Sunday, August 25, 2013

ADD and the Struggle with eBay Listings

I derive a large part of my living from selling things on eBay.

Of course, in order to sell things on eBay, you have to list things on eBay... and that has always been one of my greatest struggles.

Yesterday, I was faced with needing to add a bunch of new listings for items that had actually been sitting around my office-- all photographed and ready to go-- for a long time. 66 items, to be precise. But I had been putting it off, for several weeks... even though there were "bills banging on my door."

I sell sea glass on eBay, to jewelers, artists and collectors
Just the mere thought of needing to focus and concentrate long enough to write and upload 66 eBay descriptions is enough to make my head explode. I can give myself 47,000 "motivational pep talks" but it still doesn't do me any good.

The process is interesting. Getting started is not terribly hard, especially when I set aside the contiguous block of time needed... in this case, "most of a day."

I get my energizing techno playing, and get started. I choose not to update my eBay helping application because I know from experience that the software is archaic and will ask for a system restart, which means shutting the 47 windows and applications I have running, which means having to bookmark and save them all, which means a minefield of distractions... and normally about 90 minutes wasted to install changes so inconsequential I can't even tell what's different.

Saying "no" to the update actually represents "progress" in my life with ADD. I'm willing to shove my perfectionistic tendencies into the background. Yay!

I get about ten lots into the process and am doing OK when "the tingling" first starts. It feels like I am wearing invisible headphones-- the big kind that fits over your ears-- except they are a bit like a vise clamping on my temples. I can feel my forehead tightening, as well. My focus is starting to go. I force myself to work to the end of the hour, before "giving myself permission" to check my email. Again, the value of clocks and timers is huge... somehow, having a visible finite horizon in front of me helps my ability to concentrate.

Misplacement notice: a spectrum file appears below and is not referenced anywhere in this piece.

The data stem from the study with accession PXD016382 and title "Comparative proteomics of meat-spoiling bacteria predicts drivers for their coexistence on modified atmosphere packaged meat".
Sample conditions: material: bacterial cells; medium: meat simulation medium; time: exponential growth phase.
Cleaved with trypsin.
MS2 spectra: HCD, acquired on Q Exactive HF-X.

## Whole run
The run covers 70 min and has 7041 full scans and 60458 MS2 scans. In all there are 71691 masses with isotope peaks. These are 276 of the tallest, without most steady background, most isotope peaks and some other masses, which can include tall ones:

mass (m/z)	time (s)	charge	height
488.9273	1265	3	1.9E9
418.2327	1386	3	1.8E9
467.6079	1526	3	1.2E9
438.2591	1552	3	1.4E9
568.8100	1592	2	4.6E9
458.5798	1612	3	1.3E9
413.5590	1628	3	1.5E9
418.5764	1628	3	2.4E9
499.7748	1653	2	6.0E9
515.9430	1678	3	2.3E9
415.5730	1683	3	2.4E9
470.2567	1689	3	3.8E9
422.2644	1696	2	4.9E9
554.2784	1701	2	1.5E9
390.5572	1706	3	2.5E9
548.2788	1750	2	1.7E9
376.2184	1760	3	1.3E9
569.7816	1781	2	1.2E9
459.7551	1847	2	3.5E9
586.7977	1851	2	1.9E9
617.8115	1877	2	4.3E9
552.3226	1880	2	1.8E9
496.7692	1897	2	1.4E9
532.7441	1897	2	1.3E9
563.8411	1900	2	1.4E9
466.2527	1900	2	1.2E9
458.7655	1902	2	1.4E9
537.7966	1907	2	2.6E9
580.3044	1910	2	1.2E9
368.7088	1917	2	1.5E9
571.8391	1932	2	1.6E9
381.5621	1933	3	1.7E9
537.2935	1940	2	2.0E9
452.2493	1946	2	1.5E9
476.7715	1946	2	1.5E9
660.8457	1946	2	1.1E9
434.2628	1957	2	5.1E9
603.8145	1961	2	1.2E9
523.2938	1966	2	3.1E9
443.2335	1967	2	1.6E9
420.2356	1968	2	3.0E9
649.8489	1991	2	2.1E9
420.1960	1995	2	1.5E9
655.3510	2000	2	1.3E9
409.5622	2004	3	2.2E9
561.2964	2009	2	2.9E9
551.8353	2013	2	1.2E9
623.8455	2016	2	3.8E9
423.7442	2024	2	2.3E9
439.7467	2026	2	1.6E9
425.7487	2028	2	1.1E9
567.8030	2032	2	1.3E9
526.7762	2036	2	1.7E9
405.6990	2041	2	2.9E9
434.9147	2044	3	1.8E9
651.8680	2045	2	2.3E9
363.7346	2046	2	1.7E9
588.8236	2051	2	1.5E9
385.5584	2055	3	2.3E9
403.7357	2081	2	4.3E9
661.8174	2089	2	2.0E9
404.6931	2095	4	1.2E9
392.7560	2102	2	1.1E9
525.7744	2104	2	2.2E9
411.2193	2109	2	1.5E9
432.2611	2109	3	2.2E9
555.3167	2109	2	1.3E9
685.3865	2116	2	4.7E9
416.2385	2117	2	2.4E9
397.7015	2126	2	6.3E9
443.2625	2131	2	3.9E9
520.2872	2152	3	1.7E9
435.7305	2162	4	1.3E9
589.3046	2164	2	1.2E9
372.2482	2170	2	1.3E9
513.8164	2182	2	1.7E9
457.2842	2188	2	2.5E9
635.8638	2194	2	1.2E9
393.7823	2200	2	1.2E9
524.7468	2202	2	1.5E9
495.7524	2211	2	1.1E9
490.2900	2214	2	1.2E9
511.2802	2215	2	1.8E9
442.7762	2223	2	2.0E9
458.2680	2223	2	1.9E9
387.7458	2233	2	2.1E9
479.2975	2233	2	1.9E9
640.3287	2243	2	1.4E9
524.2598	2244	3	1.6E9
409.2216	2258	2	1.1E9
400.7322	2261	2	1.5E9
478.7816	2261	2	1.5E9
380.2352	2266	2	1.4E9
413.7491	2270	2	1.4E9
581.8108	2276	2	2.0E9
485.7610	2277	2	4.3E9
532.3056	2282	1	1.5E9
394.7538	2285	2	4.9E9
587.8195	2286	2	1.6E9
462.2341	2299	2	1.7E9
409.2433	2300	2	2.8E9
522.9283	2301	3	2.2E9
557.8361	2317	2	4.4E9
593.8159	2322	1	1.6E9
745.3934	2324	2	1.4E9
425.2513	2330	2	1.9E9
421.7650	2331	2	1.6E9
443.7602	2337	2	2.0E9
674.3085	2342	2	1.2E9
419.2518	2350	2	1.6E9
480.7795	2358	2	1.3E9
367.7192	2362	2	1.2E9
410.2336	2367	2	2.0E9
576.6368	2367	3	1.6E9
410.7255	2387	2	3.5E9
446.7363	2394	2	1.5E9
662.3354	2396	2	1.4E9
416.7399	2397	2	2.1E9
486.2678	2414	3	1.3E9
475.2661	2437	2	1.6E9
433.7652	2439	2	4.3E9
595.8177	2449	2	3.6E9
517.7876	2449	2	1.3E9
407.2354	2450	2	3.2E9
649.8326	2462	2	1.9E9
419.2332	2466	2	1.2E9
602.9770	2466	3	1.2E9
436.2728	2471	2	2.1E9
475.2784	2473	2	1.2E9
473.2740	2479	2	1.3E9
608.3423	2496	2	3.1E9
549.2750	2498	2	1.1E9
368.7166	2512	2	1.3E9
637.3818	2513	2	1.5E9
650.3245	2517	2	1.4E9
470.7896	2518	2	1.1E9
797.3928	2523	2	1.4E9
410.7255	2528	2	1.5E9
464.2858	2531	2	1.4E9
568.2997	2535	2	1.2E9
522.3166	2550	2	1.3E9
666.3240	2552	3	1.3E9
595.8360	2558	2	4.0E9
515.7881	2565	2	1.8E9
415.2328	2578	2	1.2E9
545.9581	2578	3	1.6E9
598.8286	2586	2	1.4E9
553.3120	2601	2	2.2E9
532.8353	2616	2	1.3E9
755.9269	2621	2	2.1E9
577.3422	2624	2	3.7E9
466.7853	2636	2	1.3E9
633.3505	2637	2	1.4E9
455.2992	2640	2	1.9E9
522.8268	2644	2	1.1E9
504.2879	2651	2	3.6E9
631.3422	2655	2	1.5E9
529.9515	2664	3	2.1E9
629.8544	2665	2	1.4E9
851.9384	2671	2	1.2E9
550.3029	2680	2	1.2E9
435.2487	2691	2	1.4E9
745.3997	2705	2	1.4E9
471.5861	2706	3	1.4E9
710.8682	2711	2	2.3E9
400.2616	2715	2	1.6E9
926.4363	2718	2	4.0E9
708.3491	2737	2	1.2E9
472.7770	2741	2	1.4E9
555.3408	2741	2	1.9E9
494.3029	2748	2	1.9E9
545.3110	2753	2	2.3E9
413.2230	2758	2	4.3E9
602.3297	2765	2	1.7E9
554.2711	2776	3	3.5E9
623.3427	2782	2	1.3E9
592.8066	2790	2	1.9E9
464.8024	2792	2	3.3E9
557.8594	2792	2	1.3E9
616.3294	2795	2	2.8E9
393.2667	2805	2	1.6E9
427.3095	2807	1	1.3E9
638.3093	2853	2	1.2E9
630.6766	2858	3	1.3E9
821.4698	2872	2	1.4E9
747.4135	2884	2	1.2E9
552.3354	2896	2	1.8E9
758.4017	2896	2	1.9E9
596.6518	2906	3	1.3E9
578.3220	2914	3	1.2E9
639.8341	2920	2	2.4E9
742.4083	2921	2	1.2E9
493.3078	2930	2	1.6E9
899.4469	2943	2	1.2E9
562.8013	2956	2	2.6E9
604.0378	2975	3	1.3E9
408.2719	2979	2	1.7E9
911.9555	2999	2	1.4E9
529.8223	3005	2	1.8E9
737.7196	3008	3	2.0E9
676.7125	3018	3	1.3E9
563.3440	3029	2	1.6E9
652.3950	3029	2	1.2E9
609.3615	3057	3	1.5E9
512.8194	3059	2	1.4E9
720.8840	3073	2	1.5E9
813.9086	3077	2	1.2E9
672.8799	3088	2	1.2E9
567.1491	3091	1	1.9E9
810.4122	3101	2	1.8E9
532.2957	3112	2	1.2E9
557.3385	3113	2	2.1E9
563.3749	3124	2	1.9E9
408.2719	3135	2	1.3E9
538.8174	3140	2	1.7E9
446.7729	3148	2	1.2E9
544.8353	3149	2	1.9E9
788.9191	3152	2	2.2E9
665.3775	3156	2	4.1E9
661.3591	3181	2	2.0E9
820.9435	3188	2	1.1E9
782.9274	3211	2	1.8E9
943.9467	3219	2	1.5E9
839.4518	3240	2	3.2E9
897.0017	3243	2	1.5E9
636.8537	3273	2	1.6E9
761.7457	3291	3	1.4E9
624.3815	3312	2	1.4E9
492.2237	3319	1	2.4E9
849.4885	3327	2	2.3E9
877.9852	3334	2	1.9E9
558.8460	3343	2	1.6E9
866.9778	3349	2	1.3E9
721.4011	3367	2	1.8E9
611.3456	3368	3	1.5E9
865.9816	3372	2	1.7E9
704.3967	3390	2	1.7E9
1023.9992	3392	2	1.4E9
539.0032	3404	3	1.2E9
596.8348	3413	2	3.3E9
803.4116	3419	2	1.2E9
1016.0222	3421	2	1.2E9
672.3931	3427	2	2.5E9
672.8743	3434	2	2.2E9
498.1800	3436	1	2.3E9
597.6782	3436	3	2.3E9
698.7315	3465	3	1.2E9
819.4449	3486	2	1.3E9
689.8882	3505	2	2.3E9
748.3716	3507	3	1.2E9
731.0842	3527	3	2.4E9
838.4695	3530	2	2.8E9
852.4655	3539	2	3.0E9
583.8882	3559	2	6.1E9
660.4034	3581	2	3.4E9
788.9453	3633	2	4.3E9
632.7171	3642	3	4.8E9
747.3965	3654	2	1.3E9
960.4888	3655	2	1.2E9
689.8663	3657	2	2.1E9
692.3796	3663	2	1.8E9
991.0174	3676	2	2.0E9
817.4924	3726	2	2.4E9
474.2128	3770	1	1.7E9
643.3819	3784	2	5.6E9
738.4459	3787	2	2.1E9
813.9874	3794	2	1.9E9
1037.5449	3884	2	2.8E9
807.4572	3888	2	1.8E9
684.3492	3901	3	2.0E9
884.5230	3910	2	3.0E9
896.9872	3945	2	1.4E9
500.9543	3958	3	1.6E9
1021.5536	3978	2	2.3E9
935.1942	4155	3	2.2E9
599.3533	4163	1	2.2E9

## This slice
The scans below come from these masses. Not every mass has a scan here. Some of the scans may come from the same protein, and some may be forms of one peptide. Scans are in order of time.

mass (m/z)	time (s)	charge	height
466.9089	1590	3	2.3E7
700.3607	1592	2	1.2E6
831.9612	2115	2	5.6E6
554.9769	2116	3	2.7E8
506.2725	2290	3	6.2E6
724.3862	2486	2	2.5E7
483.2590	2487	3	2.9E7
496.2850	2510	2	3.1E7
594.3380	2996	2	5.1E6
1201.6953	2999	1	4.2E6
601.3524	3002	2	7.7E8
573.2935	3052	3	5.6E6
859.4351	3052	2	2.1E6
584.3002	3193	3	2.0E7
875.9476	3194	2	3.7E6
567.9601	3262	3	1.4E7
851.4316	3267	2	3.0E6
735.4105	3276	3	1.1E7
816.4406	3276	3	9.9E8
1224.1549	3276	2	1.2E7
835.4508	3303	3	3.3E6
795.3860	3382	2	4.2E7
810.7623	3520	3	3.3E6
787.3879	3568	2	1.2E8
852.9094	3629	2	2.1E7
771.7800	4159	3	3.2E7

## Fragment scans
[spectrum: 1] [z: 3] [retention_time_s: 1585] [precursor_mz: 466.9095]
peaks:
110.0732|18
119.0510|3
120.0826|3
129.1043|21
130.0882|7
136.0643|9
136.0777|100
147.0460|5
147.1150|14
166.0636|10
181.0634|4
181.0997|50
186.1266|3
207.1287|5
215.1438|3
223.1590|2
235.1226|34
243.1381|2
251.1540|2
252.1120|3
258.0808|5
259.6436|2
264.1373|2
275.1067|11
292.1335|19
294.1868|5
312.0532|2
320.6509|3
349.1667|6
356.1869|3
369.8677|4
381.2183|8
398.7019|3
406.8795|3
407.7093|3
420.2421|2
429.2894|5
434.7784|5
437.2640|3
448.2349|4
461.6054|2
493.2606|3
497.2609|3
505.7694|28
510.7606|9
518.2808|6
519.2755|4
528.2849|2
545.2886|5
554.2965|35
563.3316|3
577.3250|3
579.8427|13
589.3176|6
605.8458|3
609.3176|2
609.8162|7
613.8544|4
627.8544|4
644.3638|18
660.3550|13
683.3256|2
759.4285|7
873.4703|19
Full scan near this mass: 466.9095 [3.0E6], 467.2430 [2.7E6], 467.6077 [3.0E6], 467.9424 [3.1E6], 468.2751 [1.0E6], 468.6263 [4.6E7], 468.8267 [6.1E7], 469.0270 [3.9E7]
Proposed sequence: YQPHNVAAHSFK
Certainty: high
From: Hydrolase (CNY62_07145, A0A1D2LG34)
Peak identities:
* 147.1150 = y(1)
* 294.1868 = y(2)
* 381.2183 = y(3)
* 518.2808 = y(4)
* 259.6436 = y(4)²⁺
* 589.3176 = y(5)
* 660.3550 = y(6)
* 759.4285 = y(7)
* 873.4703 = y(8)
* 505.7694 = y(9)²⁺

On the hour, I manage to only sidetrack for ten minutes to scan my inbox and delete messages of no great value.

On the whole, I manage to plod through pretty well, "promising myself" that I can have a break every time I get another ten lots listed.

And then I almost hit what I call "the 95% wall." That has been one of the banes of my existence-- both in childhood and as an adult. What is it? Well... I get to a point-- when doing a "large task"-- where I realize that I am "almost finished." And some part of me "sees the end in sight" and I relax slightly... and suddenly any forward movement feels like I am trying to swim through honey. All I want to do is GET UP and go do something else. From a psychological standpoint, motivating myself to do those last few things to truly finish the job can feel more daunting than the preceding 95%.

Somebody once suggested that I have a "fear of success." Meh... not so much. People who "fear success" usually still have anxiety once they are done with something. I'm just releived (and happy!) when I am done. And therein lies a paradox... certain personality types simply prefer "open ended" over "finished" tasks. I am not one of them, although I often behave like I am one of them.

The thing that's interesting to me... and where I realize "it's all about ADD"... is the literal physical sensations that go with hitting that "95% wall." I reach this point... and it really only seems to come when "the end is in sight"... where it literally feels like "my head will explode" if I have to concentrate for one more minute.

And the eBay listings? I did get them done. It took me ten hours instead of eight... given various sidetracks. But on the whole... a pretty successful day.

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